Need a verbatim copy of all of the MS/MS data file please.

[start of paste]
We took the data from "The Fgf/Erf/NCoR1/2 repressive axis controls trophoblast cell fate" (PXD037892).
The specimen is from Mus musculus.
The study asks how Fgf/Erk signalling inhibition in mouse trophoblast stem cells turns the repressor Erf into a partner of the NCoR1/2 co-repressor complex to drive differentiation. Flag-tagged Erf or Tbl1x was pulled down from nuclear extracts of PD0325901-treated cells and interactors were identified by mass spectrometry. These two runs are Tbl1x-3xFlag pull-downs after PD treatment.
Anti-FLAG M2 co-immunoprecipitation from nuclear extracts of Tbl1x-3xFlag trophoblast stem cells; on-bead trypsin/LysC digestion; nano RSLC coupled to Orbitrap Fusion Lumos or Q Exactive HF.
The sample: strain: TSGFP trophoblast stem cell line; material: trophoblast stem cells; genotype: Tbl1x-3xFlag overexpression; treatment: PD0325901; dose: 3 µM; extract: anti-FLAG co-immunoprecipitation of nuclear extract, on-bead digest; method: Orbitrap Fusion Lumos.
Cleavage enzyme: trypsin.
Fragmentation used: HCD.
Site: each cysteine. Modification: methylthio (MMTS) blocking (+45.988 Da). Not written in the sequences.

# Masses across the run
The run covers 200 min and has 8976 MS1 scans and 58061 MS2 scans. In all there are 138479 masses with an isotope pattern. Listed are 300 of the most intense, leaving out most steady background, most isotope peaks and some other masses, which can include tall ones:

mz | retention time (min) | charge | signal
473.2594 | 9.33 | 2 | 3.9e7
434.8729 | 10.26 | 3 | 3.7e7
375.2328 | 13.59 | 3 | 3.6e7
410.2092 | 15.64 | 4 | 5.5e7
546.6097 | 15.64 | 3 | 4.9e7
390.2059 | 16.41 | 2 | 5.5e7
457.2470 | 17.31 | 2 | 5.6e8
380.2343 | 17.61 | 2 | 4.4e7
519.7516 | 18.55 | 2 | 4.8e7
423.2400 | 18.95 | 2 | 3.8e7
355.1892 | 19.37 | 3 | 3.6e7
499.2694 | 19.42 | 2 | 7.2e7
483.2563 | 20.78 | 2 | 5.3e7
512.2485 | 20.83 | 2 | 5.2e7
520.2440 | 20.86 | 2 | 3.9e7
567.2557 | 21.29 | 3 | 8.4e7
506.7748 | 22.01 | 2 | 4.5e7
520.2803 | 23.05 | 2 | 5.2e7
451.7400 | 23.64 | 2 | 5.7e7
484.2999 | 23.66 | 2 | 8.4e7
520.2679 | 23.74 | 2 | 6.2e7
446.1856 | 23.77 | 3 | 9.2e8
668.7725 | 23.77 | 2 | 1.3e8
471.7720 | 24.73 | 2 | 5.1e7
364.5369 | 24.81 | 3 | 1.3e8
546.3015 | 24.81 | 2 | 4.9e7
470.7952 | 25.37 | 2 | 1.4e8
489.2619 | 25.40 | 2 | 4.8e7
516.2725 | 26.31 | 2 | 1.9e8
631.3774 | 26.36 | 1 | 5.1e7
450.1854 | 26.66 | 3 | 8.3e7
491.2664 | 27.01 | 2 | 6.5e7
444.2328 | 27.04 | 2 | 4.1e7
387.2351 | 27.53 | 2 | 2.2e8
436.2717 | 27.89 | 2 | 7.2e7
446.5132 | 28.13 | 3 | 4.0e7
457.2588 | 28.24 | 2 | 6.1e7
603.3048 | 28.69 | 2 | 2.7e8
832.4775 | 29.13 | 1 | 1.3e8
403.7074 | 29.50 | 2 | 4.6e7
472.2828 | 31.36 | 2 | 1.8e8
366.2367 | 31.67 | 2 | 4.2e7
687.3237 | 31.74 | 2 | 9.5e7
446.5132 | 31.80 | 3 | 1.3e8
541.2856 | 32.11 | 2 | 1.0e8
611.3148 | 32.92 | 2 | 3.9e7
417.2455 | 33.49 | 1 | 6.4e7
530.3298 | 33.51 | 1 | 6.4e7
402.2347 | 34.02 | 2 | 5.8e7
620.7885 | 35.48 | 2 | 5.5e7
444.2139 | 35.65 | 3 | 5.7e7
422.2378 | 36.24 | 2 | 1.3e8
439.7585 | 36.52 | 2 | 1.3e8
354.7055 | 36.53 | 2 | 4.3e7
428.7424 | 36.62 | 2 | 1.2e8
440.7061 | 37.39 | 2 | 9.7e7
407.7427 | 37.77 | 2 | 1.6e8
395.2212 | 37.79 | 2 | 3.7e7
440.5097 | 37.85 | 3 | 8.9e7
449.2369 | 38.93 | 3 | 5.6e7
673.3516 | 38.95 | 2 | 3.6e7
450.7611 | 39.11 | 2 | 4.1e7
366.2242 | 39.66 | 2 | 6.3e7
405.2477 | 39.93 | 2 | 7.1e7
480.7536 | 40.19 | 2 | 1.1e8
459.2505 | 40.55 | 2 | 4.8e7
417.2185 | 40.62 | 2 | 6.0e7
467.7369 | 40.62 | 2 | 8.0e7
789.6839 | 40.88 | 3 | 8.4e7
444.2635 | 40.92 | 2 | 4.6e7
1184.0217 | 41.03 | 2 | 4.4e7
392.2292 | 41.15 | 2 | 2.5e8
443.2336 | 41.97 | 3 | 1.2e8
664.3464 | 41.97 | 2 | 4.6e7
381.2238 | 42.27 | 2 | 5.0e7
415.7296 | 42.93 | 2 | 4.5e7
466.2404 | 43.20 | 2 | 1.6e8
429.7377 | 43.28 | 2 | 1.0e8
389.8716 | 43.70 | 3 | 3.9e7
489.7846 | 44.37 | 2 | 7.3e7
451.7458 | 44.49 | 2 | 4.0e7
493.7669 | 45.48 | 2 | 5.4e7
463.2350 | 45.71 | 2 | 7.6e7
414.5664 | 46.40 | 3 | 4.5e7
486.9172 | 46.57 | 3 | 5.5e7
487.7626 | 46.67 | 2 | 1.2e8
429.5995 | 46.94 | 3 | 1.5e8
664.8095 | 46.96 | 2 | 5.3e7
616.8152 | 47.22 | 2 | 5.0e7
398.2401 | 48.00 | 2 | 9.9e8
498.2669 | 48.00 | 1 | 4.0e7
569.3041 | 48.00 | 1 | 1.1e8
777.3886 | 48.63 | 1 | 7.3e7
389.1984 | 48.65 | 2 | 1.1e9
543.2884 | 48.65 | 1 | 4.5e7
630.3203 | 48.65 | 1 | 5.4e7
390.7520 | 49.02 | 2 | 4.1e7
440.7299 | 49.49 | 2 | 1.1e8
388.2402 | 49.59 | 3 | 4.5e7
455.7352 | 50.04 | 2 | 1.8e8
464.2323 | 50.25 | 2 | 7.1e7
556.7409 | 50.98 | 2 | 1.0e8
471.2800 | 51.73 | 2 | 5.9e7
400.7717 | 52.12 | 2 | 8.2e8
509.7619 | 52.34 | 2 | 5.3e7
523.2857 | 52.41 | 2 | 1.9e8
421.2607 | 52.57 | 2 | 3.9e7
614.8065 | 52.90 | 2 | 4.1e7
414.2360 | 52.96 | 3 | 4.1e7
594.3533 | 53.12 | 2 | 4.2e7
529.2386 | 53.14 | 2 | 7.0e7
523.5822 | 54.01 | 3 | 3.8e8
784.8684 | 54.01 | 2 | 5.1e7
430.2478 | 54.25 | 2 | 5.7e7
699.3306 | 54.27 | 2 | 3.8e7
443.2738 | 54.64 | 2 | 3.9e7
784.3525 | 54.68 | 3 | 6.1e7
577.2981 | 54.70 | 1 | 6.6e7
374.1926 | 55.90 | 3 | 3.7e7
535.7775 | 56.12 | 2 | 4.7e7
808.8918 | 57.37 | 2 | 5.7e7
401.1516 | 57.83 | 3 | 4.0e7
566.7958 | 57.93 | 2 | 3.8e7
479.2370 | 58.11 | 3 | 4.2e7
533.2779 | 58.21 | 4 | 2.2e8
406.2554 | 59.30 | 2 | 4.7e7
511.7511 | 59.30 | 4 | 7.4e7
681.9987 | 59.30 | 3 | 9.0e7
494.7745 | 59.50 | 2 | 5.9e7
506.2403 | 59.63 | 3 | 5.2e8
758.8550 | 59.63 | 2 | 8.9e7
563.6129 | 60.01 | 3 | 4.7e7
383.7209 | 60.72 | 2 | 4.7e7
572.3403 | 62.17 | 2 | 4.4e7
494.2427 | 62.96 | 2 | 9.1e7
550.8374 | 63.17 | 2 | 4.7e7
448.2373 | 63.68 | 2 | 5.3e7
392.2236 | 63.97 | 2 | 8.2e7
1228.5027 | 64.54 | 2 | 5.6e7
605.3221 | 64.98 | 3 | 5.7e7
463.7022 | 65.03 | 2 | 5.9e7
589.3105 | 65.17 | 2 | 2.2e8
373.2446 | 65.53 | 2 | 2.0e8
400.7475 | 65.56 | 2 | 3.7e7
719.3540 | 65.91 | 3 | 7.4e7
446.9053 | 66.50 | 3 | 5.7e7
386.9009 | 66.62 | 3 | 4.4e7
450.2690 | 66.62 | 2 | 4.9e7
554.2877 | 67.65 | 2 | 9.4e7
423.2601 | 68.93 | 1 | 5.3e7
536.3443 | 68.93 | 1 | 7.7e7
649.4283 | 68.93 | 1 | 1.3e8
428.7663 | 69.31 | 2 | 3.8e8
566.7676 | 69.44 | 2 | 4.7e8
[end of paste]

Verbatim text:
We took the data from "The Fgf/Erf/NCoR1/2 repressive axis controls trophoblast cell fate" (PXD037892).
The specimen is from Mus musculus.
The study asks how Fgf/Erk signalling inhibition in mouse trophoblast stem cells turns the repressor Erf into a partner of the NCoR1/2 co-repressor complex to drive differentiation. Flag-tagged Erf or Tbl1x was pulled down from nuclear extracts of PD0325901-treated cells and interactors were identified by mass spectrometry. These two runs are Tbl1x-3xFlag pull-downs after PD treatment.
Anti-FLAG M2 co-immunoprecipitation from nuclear extracts of Tbl1x-3xFlag trophoblast stem cells; on-bead trypsin/LysC digestion; nano RSLC coupled to Orbitrap Fusion Lumos or Q Exactive HF.
The sample: strain: TSGFP trophoblast stem cell line; material: trophoblast stem cells; genotype: Tbl1x-3xFlag overexpression; treatment: PD0325901; dose: 3 µM; extract: anti-FLAG co-immunoprecipitation of nuclear extract, on-bead digest; method: Orbitrap Fusion Lumos.
Cleavage enzyme: trypsin.
Fragmentation used: HCD.
Site: each cysteine. Modification: methylthio (MMTS) blocking (+45.988 Da). Not written in the sequences.

# Masses across the run
The run covers 200 min and has 8976 MS1 scans and 58061 MS2 scans. In all there are 138479 masses with an isotope pattern. Listed are 300 of the most intense, leaving out most steady background, most isotope peaks and some other masses, which can include tall ones:

mz | retention time (min) | charge | signal
473.2594 | 9.33 | 2 | 3.9e7
434.8729 | 10.26 | 3 | 3.7e7
375.2328 | 13.59 | 3 | 3.6e7
410.2092 | 15.64 | 4 | 5.5e7
546.6097 | 15.64 | 3 | 4.9e7
390.2059 | 16.41 | 2 | 5.5e7
457.2470 | 17.31 | 2 | 5.6e8
380.2343 | 17.61 | 2 | 4.4e7
519.7516 | 18.55 | 2 | 4.8e7
423.2400 | 18.95 | 2 | 3.8e7
355.1892 | 19.37 | 3 | 3.6e7
499.2694 | 19.42 | 2 | 7.2e7
483.2563 | 20.78 | 2 | 5.3e7
512.2485 | 20.83 | 2 | 5.2e7
520.2440 | 20.86 | 2 | 3.9e7
567.2557 | 21.29 | 3 | 8.4e7
506.7748 | 22.01 | 2 | 4.5e7
520.2803 | 23.05 | 2 | 5.2e7
451.7400 | 23.64 | 2 | 5.7e7
484.2999 | 23.66 | 2 | 8.4e7
520.2679 | 23.74 | 2 | 6.2e7
446.1856 | 23.77 | 3 | 9.2e8
668.7725 | 23.77 | 2 | 1.3e8
471.7720 | 24.73 | 2 | 5.1e7
364.5369 | 24.81 | 3 | 1.3e8
546.3015 | 24.81 | 2 | 4.9e7
470.7952 | 25.37 | 2 | 1.4e8
489.2619 | 25.40 | 2 | 4.8e7
516.2725 | 26.31 | 2 | 1.9e8
631.3774 | 26.36 | 1 | 5.1e7
450.1854 | 26.66 | 3 | 8.3e7
491.2664 | 27.01 | 2 | 6.5e7
444.2328 | 27.04 | 2 | 4.1e7
387.2351 | 27.53 | 2 | 2.2e8
436.2717 | 27.89 | 2 | 7.2e7
446.5132 | 28.13 | 3 | 4.0e7
457.2588 | 28.24 | 2 | 6.1e7
603.3048 | 28.69 | 2 | 2.7e8
832.4775 | 29.13 | 1 | 1.3e8
403.7074 | 29.50 | 2 | 4.6e7
472.2828 | 31.36 | 2 | 1.8e8
366.2367 | 31.67 | 2 | 4.2e7
687.3237 | 31.74 | 2 | 9.5e7
446.5132 | 31.80 | 3 | 1.3e8
541.2856 | 32.11 | 2 | 1.0e8
611.3148 | 32.92 | 2 | 3.9e7
417.2455 | 33.49 | 1 | 6.4e7
530.3298 | 33.51 | 1 | 6.4e7
402.2347 | 34.02 | 2 | 5.8e7
620.7885 | 35.48 | 2 | 5.5e7
444.2139 | 35.65 | 3 | 5.7e7
422.2378 | 36.24 | 2 | 1.3e8
439.7585 | 36.52 | 2 | 1.3e8
354.7055 | 36.53 | 2 | 4.3e7
428.7424 | 36.62 | 2 | 1.2e8
440.7061 | 37.39 | 2 | 9.7e7
407.7427 | 37.77 | 2 | 1.6e8
395.2212 | 37.79 | 2 | 3.7e7
440.5097 | 37.85 | 3 | 8.9e7
449.2369 | 38.93 | 3 | 5.6e7
673.3516 | 38.95 | 2 | 3.6e7
450.7611 | 39.11 | 2 | 4.1e7
366.2242 | 39.66 | 2 | 6.3e7
405.2477 | 39.93 | 2 | 7.1e7
480.7536 | 40.19 | 2 | 1.1e8
459.2505 | 40.55 | 2 | 4.8e7
417.2185 | 40.62 | 2 | 6.0e7
467.7369 | 40.62 | 2 | 8.0e7
789.6839 | 40.88 | 3 | 8.4e7
444.2635 | 40.92 | 2 | 4.6e7
1184.0217 | 41.03 | 2 | 4.4e7
392.2292 | 41.15 | 2 | 2.5e8
443.2336 | 41.97 | 3 | 1.2e8
664.3464 | 41.97 | 2 | 4.6e7
381.2238 | 42.27 | 2 | 5.0e7
415.7296 | 42.93 | 2 | 4.5e7
466.2404 | 43.20 | 2 | 1.6e8
429.7377 | 43.28 | 2 | 1.0e8
389.8716 | 43.70 | 3 | 3.9e7
489.7846 | 44.37 | 2 | 7.3e7
451.7458 | 44.49 | 2 | 4.0e7
493.7669 | 45.48 | 2 | 5.4e7
463.2350 | 45.71 | 2 | 7.6e7
414.5664 | 46.40 | 3 | 4.5e7
486.9172 | 46.57 | 3 | 5.5e7
487.7626 | 46.67 | 2 | 1.2e8
429.5995 | 46.94 | 3 | 1.5e8
664.8095 | 46.96 | 2 | 5.3e7
616.8152 | 47.22 | 2 | 5.0e7
398.2401 | 48.00 | 2 | 9.9e8
498.2669 | 48.00 | 1 | 4.0e7
569.3041 | 48.00 | 1 | 1.1e8
777.3886 | 48.63 | 1 | 7.3e7
389.1984 | 48.65 | 2 | 1.1e9
543.2884 | 48.65 | 1 | 4.5e7
630.3203 | 48.65 | 1 | 5.4e7
390.7520 | 49.02 | 2 | 4.1e7
440.7299 | 49.49 | 2 | 1.1e8
388.2402 | 49.59 | 3 | 4.5e7
455.7352 | 50.04 | 2 | 1.8e8
464.2323 | 50.25 | 2 | 7.1e7
556.7409 | 50.98 | 2 | 1.0e8
471.2800 | 51.73 | 2 | 5.9e7
400.7717 | 52.12 | 2 | 8.2e8
509.7619 | 52.34 | 2 | 5.3e7
523.2857 | 52.41 | 2 | 1.9e8
421.2607 | 52.57 | 2 | 3.9e7
614.8065 | 52.90 | 2 | 4.1e7
414.2360 | 52.96 | 3 | 4.1e7
594.3533 | 53.12 | 2 | 4.2e7
529.2386 | 53.14 | 2 | 7.0e7
523.5822 | 54.01 | 3 | 3.8e8
784.8684 | 54.01 | 2 | 5.1e7
430.2478 | 54.25 | 2 | 5.7e7
699.3306 | 54.27 | 2 | 3.8e7
443.2738 | 54.64 | 2 | 3.9e7
784.3525 | 54.68 | 3 | 6.1e7
577.2981 | 54.70 | 1 | 6.6e7
374.1926 | 55.90 | 3 | 3.7e7
535.7775 | 56.12 | 2 | 4.7e7
808.8918 | 57.37 | 2 | 5.7e7
401.1516 | 57.83 | 3 | 4.0e7
566.7958 | 57.93 | 2 | 3.8e7
479.2370 | 58.11 | 3 | 4.2e7
533.2779 | 58.21 | 4 | 2.2e8
406.2554 | 59.30 | 2 | 4.7e7
511.7511 | 59.30 | 4 | 7.4e7
681.9987 | 59.30 | 3 | 9.0e7
494.7745 | 59.50 | 2 | 5.9e7
506.2403 | 59.63 | 3 | 5.2e8
758.8550 | 59.63 | 2 | 8.9e7
563.6129 | 60.01 | 3 | 4.7e7
383.7209 | 60.72 | 2 | 4.7e7
572.3403 | 62.17 | 2 | 4.4e7
494.2427 | 62.96 | 2 | 9.1e7
550.8374 | 63.17 | 2 | 4.7e7
448.2373 | 63.68 | 2 | 5.3e7
392.2236 | 63.97 | 2 | 8.2e7
1228.5027 | 64.54 | 2 | 5.6e7
605.3221 | 64.98 | 3 | 5.7e7
463.7022 | 65.03 | 2 | 5.9e7
589.3105 | 65.17 | 2 | 2.2e8
373.2446 | 65.53 | 2 | 2.0e8
400.7475 | 65.56 | 2 | 3.7e7
719.3540 | 65.91 | 3 | 7.4e7
446.9053 | 66.50 | 3 | 5.7e7
386.9009 | 66.62 | 3 | 4.4e7
450.2690 | 66.62 | 2 | 4.9e7
554.2877 | 67.65 | 2 | 9.4e7
423.2601 | 68.93 | 1 | 5.3e7
536.3443 | 68.93 | 1 | 7.7e7
649.4283 | 68.93 | 1 | 1.3e8
428.7663 | 69.31 | 2 | 3.8e8
566.7676 | 69.44 | 2 | 4.7e8